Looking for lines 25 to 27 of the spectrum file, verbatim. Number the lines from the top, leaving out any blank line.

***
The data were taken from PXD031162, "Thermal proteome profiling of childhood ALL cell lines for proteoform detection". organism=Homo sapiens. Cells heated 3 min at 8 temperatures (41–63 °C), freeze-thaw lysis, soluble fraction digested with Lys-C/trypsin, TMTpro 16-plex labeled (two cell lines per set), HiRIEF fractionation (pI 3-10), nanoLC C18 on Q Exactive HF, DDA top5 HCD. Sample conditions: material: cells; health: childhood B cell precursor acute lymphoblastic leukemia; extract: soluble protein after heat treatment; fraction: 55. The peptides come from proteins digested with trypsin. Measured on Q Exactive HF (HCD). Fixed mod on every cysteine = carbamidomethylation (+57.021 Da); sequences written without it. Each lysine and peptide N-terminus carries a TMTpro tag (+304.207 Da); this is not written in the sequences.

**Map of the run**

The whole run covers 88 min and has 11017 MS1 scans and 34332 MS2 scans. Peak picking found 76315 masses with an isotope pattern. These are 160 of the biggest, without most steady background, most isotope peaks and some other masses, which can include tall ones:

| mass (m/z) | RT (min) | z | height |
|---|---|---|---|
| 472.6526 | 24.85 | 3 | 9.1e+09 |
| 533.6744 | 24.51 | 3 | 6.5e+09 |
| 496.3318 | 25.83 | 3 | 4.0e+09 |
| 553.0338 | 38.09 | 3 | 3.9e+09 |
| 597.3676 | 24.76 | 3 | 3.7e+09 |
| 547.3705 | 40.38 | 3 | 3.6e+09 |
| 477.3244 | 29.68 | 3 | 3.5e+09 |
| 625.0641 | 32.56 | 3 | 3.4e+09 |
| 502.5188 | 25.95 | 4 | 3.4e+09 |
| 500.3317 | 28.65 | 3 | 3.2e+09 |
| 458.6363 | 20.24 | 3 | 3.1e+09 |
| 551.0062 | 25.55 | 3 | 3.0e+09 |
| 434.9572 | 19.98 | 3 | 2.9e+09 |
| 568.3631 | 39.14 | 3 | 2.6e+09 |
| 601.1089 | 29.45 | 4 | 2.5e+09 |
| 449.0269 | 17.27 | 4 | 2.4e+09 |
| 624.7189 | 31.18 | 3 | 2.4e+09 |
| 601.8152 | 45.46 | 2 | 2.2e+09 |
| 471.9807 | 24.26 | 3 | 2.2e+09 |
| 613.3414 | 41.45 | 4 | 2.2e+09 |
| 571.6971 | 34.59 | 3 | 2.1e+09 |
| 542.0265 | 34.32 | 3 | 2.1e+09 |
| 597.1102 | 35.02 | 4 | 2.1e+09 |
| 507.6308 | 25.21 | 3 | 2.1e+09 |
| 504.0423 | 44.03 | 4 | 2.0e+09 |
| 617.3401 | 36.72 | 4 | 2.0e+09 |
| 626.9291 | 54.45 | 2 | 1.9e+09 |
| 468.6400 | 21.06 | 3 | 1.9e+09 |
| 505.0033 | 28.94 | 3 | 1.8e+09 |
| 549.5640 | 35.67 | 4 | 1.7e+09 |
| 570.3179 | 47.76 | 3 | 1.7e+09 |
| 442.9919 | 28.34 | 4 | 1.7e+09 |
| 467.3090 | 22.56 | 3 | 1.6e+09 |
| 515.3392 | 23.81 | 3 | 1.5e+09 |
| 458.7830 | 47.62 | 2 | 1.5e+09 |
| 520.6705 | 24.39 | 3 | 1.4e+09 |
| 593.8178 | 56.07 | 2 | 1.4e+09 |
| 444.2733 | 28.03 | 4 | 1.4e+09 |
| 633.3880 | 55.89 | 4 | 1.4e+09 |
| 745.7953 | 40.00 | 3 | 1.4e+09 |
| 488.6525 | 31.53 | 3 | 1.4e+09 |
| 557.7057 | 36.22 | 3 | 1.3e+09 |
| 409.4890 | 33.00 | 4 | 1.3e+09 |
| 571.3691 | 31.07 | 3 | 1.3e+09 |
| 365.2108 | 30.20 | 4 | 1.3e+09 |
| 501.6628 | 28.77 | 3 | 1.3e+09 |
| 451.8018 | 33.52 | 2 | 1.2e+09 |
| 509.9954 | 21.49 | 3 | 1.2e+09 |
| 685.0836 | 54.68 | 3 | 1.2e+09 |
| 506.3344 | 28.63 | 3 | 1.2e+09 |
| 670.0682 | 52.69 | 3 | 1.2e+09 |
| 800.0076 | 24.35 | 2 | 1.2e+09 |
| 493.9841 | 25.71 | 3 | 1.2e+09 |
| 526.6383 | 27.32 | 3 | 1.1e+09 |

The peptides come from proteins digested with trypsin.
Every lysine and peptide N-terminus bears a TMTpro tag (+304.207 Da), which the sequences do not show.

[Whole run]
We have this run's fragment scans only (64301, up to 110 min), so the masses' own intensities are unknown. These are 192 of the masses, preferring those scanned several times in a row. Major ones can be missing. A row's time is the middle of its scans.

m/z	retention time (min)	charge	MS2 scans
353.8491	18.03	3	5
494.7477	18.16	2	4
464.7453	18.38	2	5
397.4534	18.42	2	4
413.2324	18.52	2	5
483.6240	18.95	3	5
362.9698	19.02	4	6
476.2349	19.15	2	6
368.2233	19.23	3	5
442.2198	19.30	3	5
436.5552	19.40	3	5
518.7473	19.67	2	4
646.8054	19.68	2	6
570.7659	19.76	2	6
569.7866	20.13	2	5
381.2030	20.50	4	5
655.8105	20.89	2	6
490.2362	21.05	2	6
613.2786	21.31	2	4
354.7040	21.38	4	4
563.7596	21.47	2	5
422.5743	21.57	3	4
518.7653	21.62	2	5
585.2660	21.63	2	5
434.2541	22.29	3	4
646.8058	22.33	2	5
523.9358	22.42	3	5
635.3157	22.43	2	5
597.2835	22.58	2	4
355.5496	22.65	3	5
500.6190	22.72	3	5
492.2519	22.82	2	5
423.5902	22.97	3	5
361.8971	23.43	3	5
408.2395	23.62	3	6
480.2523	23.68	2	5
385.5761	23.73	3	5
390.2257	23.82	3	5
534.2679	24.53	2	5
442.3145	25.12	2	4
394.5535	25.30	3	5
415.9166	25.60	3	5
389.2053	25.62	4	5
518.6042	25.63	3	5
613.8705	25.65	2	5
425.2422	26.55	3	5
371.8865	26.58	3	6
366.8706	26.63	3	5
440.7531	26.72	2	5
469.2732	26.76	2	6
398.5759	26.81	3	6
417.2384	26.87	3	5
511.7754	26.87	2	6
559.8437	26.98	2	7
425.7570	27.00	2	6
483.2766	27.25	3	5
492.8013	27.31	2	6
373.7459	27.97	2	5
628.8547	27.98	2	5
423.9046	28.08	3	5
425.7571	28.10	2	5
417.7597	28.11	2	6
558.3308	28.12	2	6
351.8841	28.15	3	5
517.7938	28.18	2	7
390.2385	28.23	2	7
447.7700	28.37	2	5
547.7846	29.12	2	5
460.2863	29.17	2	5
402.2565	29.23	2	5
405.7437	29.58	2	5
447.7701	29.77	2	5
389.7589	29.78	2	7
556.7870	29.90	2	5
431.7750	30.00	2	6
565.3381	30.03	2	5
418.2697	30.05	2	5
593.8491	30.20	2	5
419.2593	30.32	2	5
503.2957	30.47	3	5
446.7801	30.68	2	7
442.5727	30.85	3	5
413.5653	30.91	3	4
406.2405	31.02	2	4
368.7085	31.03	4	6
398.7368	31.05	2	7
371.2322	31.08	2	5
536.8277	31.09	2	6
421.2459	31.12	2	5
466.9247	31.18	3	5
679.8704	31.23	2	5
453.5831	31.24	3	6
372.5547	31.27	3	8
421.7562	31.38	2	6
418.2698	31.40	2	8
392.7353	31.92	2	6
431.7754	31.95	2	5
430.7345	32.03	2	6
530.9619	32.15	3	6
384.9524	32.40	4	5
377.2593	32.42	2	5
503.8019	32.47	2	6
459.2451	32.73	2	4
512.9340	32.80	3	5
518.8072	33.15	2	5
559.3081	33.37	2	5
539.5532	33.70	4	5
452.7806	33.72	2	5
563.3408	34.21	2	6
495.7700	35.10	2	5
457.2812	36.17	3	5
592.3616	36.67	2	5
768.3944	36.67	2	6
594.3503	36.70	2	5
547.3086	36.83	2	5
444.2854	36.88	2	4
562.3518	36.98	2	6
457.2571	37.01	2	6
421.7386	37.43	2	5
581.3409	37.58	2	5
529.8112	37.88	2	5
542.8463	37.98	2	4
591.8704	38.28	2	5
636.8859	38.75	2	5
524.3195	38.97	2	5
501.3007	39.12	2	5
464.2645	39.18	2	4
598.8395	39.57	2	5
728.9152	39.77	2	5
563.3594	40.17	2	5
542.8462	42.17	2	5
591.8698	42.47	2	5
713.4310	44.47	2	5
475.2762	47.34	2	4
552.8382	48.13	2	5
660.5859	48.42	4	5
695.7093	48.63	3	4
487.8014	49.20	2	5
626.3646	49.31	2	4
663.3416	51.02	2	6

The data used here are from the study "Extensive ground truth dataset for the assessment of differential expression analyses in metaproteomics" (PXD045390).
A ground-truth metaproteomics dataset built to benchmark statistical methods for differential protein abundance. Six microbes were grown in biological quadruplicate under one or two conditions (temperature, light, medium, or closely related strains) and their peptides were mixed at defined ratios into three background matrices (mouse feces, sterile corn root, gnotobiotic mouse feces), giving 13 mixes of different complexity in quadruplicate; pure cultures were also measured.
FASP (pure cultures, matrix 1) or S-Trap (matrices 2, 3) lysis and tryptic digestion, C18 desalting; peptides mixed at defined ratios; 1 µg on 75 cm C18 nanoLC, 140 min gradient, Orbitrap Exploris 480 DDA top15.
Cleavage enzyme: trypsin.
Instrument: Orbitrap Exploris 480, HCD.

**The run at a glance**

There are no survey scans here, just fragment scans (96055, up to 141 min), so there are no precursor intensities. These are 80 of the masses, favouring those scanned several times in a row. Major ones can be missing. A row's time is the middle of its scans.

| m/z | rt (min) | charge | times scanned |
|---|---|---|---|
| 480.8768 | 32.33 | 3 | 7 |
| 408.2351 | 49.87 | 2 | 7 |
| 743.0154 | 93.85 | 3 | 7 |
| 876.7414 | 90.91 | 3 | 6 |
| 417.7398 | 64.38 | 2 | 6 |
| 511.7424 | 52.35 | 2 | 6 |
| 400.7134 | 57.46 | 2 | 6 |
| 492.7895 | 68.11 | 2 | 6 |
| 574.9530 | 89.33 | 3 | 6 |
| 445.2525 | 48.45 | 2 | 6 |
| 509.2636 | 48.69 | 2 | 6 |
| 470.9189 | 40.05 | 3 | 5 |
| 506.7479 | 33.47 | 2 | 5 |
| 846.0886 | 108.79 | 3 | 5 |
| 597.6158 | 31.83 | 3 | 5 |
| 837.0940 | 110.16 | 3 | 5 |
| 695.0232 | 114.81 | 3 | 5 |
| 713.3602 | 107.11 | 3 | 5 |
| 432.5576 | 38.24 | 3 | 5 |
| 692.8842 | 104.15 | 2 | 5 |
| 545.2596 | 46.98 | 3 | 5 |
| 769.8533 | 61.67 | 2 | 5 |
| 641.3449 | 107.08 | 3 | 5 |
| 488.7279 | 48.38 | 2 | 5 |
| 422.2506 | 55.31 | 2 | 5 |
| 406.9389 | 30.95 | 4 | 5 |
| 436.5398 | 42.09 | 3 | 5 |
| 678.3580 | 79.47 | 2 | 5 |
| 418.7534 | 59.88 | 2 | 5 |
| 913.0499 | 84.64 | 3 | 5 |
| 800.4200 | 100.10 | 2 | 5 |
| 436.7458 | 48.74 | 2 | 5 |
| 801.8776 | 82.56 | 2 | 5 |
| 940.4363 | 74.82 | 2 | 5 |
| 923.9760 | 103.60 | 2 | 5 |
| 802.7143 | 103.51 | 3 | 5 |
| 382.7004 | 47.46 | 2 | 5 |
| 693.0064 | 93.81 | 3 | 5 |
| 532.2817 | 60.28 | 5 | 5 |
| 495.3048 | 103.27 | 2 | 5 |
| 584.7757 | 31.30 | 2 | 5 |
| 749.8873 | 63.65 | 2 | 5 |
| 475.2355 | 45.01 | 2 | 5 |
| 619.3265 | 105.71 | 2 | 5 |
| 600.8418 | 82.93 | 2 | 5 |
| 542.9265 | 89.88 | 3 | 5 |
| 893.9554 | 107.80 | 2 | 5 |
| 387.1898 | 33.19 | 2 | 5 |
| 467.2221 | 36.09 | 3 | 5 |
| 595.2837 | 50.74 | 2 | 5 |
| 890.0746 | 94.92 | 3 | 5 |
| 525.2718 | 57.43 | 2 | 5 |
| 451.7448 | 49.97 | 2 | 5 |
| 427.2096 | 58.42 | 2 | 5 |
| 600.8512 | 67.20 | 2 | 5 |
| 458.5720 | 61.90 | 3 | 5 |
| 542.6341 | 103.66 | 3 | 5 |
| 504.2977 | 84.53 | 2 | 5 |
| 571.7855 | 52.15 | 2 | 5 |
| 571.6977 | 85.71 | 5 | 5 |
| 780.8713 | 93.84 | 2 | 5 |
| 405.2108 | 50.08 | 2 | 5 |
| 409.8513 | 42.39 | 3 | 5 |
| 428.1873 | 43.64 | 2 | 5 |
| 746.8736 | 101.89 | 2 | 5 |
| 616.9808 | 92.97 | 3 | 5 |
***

| 613.3414 | 41.45 | 4 | 2.2e+09 |
| 571.6971 | 34.59 | 3 | 2.1e+09 |
| 542.0265 | 34.32 | 3 | 2.1e+09 |